What the Experts Say About Intelligent Design

November 23, 2005
VICTORY!
> The Case Against "Intelligent Design"
> Barbara Forrest, Philosophy
> John F. Haught, Theology
> Kenneth R. Miller, Biology
> Robert T. Pennock, Science, Technology, Philosophy
> Jeffrey Shallit, Computer Science
> Brian Alters, Education
> Kevin Padian, Biology and Curator Museum of Paleontology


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Barbara Forrest, Ph.D.
Professor of Philosophy, Southeastern Louisiana University
Conclusions About Intelligent Design: Intelligent Design is fundamentally religious. This conclusion is based primarily on ID leaders' and their supporters' views of it as stated in their own words, and also based on their total rejection of naturalism. ID's rejection of naturalism in any form logically entails its appeal to the only alternative, supernaturalism, as a putatively scientific explanation for natural phenomena.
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Prof. Forrest also comments on "The Wedge Strategy" (Page 28), which outlines the ID movement's plan to promote acceptance of ID and teach it in public schools.


John F. Haught, Ph.D.
Theology Professor, Georgetown University
Conclusions About Intelligent Design:
Teaching ID would be a violation of the theological sensitivities of Catholics, including myself, who distinguish carefully between ultimate explanations and natural causes. If a child of mine were attending a biology class where the teacher proposed that students consider ID as an alternative to neo-Darwinian evolution, I would be offended religiously as well as intellectually
.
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Kenneth R. Miller, Ph.D.
Professor of Biology, Brown University
Conclusions About Intelligent Design:
Intelligent Design is a new anti-evolution movement that has been presented as an alternative to an older formulation known as "creation science." It argues that an unnamed "designer" must have been responsible for much of the process, although it presents no evidence for the actions of such a designer. Theological explanations may be correct, of course, but they cannot be tested by methods of science and are therefore not science.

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Robert T. Pennock , Ph.D.
Associate Professor of Science and Technology, Michigan State University
Associate Professor of Philosophy, MSU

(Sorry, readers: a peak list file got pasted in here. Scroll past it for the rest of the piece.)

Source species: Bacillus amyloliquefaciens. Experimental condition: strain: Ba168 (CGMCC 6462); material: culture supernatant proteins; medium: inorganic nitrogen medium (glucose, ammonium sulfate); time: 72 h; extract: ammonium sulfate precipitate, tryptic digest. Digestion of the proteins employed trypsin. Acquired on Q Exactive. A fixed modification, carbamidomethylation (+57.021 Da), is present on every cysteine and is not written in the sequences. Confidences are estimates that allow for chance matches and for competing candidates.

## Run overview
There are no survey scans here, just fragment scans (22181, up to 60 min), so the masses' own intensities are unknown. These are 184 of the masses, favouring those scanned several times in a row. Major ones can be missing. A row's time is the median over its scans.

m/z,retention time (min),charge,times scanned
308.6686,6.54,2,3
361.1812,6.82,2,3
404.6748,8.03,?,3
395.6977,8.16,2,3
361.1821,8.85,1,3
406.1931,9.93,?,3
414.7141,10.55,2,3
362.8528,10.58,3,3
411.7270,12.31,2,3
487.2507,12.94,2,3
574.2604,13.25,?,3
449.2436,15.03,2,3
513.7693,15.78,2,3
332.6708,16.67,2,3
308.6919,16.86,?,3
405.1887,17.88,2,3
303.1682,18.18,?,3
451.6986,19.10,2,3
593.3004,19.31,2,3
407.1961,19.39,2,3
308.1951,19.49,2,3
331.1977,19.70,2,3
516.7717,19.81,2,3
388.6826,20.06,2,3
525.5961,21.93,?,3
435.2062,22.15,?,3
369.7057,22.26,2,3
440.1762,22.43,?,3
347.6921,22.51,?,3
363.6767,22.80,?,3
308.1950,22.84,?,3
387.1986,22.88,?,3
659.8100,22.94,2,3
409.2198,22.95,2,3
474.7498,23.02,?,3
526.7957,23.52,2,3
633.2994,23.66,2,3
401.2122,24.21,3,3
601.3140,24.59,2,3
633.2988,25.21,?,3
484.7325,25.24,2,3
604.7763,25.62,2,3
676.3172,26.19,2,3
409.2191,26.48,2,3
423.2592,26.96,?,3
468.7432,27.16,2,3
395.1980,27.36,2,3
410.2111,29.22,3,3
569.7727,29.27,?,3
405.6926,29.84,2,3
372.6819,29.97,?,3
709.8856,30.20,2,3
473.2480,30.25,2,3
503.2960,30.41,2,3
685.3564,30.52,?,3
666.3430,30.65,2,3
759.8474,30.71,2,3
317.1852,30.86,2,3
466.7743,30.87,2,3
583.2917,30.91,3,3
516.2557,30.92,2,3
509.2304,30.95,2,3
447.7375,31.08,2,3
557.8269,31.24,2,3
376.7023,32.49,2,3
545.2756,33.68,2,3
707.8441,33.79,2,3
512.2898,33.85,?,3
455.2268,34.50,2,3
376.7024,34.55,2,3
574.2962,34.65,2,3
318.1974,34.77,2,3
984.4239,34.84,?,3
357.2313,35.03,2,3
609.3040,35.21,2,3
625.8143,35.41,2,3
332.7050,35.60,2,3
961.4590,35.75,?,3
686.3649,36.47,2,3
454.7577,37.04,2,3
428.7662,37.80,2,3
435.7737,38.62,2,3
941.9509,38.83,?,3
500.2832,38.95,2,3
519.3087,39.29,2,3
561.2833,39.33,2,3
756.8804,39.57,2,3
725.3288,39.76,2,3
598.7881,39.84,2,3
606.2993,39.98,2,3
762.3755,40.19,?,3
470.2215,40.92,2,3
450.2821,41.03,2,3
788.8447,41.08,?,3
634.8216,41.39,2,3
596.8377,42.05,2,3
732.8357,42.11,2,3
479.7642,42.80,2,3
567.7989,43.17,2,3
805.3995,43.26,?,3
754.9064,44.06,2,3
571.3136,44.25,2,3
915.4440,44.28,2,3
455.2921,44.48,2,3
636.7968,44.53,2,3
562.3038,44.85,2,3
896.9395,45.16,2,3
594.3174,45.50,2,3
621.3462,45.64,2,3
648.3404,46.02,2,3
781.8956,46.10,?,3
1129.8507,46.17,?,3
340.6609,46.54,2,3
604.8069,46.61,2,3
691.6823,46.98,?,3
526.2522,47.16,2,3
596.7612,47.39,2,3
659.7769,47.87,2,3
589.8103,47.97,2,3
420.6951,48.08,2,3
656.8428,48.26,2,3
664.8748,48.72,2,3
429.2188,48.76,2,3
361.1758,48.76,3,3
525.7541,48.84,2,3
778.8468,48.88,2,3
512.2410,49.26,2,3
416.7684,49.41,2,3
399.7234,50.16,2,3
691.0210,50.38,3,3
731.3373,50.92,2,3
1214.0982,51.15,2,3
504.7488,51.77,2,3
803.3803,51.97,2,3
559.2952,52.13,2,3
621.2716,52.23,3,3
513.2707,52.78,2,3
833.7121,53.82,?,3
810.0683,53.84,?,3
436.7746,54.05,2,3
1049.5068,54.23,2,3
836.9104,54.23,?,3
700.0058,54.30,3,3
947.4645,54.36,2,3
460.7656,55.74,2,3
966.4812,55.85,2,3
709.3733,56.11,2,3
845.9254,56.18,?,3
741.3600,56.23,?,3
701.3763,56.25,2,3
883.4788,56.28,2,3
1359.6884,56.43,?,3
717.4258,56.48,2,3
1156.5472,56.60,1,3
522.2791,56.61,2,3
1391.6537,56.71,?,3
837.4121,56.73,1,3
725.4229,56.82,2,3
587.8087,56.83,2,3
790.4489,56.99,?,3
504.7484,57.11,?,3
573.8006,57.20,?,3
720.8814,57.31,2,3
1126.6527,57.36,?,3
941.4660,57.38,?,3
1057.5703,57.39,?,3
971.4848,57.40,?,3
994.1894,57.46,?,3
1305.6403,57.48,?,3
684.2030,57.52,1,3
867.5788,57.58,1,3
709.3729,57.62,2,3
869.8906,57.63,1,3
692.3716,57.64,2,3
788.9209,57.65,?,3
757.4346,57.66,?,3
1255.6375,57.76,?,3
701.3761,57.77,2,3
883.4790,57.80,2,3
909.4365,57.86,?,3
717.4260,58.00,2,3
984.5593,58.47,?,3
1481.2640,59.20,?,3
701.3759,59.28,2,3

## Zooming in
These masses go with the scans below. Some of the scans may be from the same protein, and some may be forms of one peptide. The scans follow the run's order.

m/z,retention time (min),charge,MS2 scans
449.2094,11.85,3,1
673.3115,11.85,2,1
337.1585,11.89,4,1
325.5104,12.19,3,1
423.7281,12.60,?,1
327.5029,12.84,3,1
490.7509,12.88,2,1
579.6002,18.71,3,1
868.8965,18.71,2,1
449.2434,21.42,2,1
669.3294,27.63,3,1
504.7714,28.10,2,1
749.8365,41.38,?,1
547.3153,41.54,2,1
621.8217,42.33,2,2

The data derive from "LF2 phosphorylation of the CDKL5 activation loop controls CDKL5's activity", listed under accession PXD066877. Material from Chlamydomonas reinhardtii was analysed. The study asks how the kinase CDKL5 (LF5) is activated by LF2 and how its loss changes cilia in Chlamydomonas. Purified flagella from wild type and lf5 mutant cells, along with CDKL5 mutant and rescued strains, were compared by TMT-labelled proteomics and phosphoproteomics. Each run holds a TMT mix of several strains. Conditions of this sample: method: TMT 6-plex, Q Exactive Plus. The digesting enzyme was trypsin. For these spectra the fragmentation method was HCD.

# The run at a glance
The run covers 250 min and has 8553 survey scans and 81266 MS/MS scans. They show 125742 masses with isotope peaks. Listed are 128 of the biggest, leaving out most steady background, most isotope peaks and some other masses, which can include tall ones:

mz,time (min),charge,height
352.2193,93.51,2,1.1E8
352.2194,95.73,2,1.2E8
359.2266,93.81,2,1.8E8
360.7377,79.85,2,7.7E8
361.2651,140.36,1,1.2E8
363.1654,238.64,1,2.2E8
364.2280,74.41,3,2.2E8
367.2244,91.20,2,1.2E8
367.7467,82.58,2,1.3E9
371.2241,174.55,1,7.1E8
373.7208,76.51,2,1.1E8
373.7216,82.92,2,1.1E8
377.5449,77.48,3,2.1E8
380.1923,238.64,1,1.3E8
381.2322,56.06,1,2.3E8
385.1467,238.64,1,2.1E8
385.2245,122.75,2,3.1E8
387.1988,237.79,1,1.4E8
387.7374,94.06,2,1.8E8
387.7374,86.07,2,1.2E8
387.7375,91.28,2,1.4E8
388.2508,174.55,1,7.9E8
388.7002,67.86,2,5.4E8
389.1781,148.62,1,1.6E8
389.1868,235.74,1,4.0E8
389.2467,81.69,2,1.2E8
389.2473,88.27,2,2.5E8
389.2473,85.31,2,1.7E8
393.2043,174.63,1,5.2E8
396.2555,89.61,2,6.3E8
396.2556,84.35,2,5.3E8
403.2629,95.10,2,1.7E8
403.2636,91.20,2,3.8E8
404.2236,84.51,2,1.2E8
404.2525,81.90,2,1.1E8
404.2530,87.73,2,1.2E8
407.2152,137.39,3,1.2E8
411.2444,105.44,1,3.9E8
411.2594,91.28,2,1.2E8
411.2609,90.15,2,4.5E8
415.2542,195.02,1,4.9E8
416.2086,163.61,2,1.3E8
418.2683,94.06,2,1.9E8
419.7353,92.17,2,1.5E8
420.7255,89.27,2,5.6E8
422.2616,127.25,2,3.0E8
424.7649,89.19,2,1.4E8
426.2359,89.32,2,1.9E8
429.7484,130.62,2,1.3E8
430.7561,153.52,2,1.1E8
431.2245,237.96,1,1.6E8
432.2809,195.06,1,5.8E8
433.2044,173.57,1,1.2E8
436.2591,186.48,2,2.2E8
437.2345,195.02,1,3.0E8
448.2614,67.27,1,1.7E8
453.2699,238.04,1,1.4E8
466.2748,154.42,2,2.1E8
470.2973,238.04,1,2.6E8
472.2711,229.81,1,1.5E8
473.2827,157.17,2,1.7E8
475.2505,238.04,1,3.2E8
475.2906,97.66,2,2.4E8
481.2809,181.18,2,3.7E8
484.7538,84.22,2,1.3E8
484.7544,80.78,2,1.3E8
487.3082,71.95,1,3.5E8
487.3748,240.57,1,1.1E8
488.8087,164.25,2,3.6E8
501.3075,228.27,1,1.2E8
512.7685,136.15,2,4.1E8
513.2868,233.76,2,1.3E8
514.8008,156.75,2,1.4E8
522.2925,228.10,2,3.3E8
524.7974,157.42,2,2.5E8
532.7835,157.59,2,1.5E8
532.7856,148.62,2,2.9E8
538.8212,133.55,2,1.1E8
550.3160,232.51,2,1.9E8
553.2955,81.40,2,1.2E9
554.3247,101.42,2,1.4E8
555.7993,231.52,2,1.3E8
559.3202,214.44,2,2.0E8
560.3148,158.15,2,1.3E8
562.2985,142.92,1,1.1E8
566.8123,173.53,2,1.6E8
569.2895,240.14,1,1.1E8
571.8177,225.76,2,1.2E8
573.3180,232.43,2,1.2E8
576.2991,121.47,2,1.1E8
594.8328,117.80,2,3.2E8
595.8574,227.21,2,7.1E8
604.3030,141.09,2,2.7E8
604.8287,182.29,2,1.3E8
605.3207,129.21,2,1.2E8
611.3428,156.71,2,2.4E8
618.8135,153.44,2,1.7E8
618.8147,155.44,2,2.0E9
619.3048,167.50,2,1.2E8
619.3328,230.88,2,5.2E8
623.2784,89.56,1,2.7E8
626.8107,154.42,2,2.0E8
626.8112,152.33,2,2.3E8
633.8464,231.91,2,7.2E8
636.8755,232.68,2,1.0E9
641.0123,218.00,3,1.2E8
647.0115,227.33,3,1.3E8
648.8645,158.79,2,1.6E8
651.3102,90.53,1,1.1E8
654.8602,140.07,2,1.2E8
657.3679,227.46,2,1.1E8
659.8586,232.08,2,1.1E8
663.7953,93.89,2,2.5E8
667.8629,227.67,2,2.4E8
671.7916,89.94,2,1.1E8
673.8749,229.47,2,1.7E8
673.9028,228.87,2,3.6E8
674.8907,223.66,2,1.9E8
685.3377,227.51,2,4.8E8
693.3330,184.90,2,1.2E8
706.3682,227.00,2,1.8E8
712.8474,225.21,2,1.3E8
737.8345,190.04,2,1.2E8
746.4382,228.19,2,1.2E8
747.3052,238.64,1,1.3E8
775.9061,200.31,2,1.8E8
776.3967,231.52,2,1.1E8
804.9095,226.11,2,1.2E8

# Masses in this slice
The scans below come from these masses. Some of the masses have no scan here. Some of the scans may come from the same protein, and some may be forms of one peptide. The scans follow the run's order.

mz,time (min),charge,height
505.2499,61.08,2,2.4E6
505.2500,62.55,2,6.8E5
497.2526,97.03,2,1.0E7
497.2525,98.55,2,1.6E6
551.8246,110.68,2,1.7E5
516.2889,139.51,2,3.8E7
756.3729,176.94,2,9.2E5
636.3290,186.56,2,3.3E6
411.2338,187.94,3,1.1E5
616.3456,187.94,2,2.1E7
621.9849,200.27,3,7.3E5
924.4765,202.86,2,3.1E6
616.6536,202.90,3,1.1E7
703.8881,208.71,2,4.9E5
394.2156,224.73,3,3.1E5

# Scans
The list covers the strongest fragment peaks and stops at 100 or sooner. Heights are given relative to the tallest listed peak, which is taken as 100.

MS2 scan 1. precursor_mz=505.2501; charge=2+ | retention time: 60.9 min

Conclusions About Intelligent Design:
Allowing Intelligent Design to be included as part of a science class would introduce material that is essentially religious in nature. The ID movement rejects the scientific findings of evolution and posits creation by a supernatural entity, which is a truly radical proposition. To teach such a view dismisses well-established scientific findings in favor of an unsupported religious belief.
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Jeffrey Shallit, Ph.D.
Professor of Computer Science, University of Waterloo, Ontario
Conclusions About Intelligent Design:
In 2000, Christianity Today stated, "Baylor University in October terminated well-known Intelligent Design scientist William Dembski as head of the Michael Polanyi Center for Complexity, Information and Design." However, by any reasonable standard, Dembski is not a scientist. He possesses no advanced degrees in any scientific field, has not published any experimental or empirical tests of his claims, nor has he submitted his claims to the scrutiny of his peers.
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Brian Alters , Ph.D.
Associate Professor of Education, McGill University, Montreal
Conclusions About Intelligent Design:
The effect of Dover Area School District's policy on biology instruction will require teachers to use poor pedagogy, to disregard findings of the scientific community, to disregard recommendations of their national professional science teacher associations, contradict teachers' professional preparation and development, and improperly prepare students for postsecondary science education.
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Kevin Padian, Ph.D.
Professor of Integrative Biology, University of California, Berkeley
Curator, Museum of Paleontology at UC, Berkeley
Conclusions About Intelligent Design:
There is no empirical evidence for Intelligent Design. It has no scientific basis and its proponents have made no effort to test it as real science must be tested. If ID were presented in class, students would completely misapprehend the structure and logic of science. Their understanding of evolutionary biology would be deficient, "training" in science would be inferior to other districts and other countries, and taxpayer dollars would be wasted.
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